By Elizabeth Gilbert
Elizabeth Gilbert is one of the most well known contemporary authors, but her fame is as much a boon as it is a burden. After the wild success of Eat, Pray, Love, my impression of her and her writing was not the most generous--she seemed to hold a place in the market of someone who peddles stylish feel-goodery. Over the years, though, a handful of interviews she gave endeared her to me. None more than when I heard her speak about her then-upcoming book, The Signature of All Things, two years ago. Just a few paragraphs into the novel, it became clear why Gilbert has been such a successful writer: because she is so stinking good at it. Every word is assured and confident, lyrically moving the story along. She can ponder the smallest incidences and the biggest philosophies in the scope of one sentence.
This particular story is told through the life of Alma Whittaker, a truly singular woman, as she journeys through nine decades of life. Born in Philadelphia in 1800 to a wealthy botanist and an educated mother, Alma is given many privileges (except, notably, beauty and grace). Her life is marked by her insatiable need for knowledge, and through diligence she carves out a meaningful life for herself filled with studies, travel, and even love (but not in the ways you would expect). Gilbert avoids making Alma into just the trope of a “badass” woman who refuses to fit the mold of a proper woman. Her emotions, both good and bad, are never shied away from, and her petty jealousies and sweeping heartbreaks are rendered perfectly and genuinely.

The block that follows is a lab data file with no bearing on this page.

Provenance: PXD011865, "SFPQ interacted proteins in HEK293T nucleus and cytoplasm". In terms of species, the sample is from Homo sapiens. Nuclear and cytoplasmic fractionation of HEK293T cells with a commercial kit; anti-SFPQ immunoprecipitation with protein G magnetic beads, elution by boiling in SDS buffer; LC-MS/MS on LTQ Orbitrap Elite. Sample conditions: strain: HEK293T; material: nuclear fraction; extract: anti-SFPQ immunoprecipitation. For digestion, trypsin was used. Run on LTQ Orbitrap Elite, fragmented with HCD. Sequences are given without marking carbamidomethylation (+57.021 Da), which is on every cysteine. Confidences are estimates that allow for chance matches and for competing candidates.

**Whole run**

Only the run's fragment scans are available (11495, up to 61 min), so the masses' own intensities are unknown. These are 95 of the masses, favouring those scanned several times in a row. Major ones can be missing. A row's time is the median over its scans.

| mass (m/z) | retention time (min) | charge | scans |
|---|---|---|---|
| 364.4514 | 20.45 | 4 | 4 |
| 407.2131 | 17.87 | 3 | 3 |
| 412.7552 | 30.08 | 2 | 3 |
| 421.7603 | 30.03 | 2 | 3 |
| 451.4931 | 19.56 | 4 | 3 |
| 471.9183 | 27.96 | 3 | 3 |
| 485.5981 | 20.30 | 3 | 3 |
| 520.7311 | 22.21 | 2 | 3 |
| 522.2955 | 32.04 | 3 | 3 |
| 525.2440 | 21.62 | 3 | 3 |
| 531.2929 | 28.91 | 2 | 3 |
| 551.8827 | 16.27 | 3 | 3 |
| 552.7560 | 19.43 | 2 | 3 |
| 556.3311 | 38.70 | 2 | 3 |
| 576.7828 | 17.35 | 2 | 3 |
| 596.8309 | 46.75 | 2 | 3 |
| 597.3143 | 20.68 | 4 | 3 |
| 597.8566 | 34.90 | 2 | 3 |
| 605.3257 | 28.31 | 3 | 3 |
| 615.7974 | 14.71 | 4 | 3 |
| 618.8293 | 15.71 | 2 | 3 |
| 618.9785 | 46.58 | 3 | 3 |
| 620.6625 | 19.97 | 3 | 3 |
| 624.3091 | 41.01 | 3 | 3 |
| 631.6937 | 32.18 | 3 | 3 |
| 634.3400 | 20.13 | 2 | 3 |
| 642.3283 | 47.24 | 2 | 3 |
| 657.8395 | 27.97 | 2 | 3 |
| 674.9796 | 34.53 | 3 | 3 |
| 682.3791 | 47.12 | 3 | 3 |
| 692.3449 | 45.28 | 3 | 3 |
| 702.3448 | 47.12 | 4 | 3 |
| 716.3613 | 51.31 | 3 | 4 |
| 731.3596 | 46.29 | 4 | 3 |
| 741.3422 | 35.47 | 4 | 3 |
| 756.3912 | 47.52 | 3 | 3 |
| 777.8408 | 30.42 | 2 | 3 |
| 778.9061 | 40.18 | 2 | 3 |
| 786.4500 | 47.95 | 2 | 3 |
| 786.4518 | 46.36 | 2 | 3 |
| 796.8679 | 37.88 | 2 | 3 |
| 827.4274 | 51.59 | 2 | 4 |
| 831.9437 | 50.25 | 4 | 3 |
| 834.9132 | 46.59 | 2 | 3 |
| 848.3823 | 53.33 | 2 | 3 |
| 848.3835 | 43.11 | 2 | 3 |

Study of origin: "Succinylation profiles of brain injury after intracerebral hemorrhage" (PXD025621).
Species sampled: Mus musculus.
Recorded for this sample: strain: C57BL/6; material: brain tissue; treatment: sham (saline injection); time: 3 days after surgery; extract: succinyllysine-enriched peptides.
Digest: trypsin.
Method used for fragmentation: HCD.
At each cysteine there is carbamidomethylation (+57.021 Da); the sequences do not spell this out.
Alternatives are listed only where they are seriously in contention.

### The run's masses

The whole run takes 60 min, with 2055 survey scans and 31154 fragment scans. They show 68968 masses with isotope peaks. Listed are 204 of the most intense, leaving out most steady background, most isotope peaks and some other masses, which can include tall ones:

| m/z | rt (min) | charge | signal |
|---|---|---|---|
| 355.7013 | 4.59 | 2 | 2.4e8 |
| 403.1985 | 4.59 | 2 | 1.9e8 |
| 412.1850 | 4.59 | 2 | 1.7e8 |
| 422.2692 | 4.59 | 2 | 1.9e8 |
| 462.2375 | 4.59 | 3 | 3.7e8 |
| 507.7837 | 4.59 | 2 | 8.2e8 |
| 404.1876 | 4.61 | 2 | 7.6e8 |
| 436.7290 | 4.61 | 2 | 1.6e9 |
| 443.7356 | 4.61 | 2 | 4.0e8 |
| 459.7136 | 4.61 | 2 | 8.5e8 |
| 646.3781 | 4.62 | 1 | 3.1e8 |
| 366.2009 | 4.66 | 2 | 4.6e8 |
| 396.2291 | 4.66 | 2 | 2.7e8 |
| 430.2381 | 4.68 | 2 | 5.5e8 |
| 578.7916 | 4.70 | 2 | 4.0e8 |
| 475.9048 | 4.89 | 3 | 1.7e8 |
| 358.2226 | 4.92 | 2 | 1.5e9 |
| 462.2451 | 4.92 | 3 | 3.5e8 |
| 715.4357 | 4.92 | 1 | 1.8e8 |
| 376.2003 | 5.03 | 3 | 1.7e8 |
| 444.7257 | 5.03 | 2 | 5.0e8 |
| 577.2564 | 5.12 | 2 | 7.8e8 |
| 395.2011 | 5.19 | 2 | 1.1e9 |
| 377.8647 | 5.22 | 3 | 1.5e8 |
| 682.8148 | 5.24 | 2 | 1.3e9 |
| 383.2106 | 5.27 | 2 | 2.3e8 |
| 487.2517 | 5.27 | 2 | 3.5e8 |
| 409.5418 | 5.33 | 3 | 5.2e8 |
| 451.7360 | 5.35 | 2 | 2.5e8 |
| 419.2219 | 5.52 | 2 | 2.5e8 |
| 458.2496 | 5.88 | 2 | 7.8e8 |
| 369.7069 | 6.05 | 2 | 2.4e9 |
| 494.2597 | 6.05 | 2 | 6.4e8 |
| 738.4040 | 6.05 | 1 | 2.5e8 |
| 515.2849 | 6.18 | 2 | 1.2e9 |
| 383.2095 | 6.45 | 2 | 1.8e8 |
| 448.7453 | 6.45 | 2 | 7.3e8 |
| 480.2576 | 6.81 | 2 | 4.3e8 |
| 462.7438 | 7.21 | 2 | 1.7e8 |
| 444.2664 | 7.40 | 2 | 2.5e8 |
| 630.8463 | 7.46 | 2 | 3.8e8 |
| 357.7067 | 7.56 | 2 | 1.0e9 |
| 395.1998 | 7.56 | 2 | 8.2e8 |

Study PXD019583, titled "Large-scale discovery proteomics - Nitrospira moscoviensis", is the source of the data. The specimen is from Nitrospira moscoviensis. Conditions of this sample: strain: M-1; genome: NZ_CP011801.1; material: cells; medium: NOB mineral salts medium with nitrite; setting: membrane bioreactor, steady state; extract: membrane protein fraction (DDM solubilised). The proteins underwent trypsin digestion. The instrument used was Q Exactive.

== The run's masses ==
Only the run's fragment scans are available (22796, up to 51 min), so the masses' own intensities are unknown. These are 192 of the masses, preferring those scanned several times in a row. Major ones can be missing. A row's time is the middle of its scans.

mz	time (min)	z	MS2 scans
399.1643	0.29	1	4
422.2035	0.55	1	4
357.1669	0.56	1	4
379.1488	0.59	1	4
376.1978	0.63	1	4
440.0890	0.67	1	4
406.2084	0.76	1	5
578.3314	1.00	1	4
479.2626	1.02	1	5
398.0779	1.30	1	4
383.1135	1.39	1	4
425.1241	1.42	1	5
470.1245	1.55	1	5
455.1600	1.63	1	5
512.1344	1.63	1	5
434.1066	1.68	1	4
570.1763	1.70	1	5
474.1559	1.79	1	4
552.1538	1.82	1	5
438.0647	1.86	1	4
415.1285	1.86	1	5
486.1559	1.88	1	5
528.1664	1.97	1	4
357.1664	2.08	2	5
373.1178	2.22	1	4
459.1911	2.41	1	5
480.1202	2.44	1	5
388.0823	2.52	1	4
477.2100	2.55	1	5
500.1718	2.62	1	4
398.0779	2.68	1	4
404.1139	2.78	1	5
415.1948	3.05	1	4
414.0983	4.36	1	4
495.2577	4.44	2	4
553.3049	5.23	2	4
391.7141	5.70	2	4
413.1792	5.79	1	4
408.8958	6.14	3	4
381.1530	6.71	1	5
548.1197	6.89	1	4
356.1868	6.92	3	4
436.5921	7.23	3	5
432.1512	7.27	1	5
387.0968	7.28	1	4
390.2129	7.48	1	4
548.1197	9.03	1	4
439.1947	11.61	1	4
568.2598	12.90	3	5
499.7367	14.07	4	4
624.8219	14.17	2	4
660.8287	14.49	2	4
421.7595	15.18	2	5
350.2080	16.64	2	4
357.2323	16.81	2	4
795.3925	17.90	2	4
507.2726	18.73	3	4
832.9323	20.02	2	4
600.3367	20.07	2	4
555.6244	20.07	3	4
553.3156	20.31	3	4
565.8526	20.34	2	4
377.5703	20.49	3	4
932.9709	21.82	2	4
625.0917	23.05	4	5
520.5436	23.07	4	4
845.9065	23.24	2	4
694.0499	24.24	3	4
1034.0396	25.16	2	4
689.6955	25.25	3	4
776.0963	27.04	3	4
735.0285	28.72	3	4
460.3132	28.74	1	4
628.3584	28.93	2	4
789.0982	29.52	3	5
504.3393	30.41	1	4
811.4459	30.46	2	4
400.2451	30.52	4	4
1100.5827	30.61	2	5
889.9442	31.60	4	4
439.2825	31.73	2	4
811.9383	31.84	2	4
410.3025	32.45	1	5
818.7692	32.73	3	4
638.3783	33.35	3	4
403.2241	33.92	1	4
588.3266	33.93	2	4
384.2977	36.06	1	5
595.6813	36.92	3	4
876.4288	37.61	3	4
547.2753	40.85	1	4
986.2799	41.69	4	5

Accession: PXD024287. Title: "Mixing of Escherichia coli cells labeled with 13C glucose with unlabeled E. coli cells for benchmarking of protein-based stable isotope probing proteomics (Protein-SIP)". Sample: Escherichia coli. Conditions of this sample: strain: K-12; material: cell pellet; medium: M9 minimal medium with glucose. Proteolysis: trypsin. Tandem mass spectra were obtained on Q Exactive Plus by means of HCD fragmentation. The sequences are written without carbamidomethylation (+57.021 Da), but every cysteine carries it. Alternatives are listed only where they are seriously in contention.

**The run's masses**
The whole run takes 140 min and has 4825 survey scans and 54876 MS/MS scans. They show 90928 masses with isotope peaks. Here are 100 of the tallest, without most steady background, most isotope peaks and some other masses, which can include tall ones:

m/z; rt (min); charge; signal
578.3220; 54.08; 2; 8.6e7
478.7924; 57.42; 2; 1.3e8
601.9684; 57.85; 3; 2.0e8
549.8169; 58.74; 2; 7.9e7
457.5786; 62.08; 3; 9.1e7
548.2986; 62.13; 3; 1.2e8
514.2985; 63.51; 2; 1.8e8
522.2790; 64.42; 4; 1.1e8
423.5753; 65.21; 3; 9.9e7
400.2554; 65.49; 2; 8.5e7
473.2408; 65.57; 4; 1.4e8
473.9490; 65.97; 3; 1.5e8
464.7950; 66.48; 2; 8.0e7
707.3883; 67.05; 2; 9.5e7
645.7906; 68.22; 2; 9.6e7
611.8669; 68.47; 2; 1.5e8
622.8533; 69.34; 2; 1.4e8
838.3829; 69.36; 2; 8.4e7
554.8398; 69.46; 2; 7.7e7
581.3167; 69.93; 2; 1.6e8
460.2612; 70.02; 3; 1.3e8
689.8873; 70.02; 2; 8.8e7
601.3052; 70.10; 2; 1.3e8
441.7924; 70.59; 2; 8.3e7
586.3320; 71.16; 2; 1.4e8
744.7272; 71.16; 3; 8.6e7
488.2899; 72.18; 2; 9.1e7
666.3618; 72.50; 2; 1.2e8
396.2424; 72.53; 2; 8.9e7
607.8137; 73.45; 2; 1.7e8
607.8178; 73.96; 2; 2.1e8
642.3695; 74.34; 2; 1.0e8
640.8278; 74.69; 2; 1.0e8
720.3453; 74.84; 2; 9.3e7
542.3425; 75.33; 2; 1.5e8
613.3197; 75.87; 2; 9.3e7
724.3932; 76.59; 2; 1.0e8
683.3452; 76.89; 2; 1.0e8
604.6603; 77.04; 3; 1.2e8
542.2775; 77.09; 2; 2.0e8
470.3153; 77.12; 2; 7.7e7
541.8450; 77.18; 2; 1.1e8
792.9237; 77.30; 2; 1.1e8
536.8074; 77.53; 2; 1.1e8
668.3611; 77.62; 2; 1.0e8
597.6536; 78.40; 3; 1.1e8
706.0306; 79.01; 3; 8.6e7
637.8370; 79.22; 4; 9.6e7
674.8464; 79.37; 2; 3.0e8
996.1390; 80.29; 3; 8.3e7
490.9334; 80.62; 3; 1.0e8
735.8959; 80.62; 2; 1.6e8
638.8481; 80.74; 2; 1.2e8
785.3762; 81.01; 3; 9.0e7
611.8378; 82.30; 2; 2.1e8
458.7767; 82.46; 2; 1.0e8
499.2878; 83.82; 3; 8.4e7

Throughout the book, Gilbert constantly highlights the idea that small, slow, steady, unflashy work can still have meaning. Alma studies moss, which may be the slowest and least glamorous plant, but by studying this underestimated specimen, she stumbles upon some of the most important scientific revelations of her time. This outlook neatly coincides with the book’s greatest strength: the largest stories and emotions are conveyed through the smallest moments. Every personal moment of triumph is so rich that it overshadows any narrative climax. A scene where Alma unexpectedly receives a dressing gown from her sister had me blinking away tears despite the fact that almost nothing is happening. Alma never achieves worldwide recognition, but a quiet moment where one peer acknowledges her work and her brilliance is somehow more important and overwhelming.
Like her main character, Gilbert succeeds in extrapolating meaning through through one simple avenue: Alma’s life. The Signature of All Things celebrates the way small things can become microcosms for the rest of the world, but is also a highly readable, well-spun tale about an impressive life.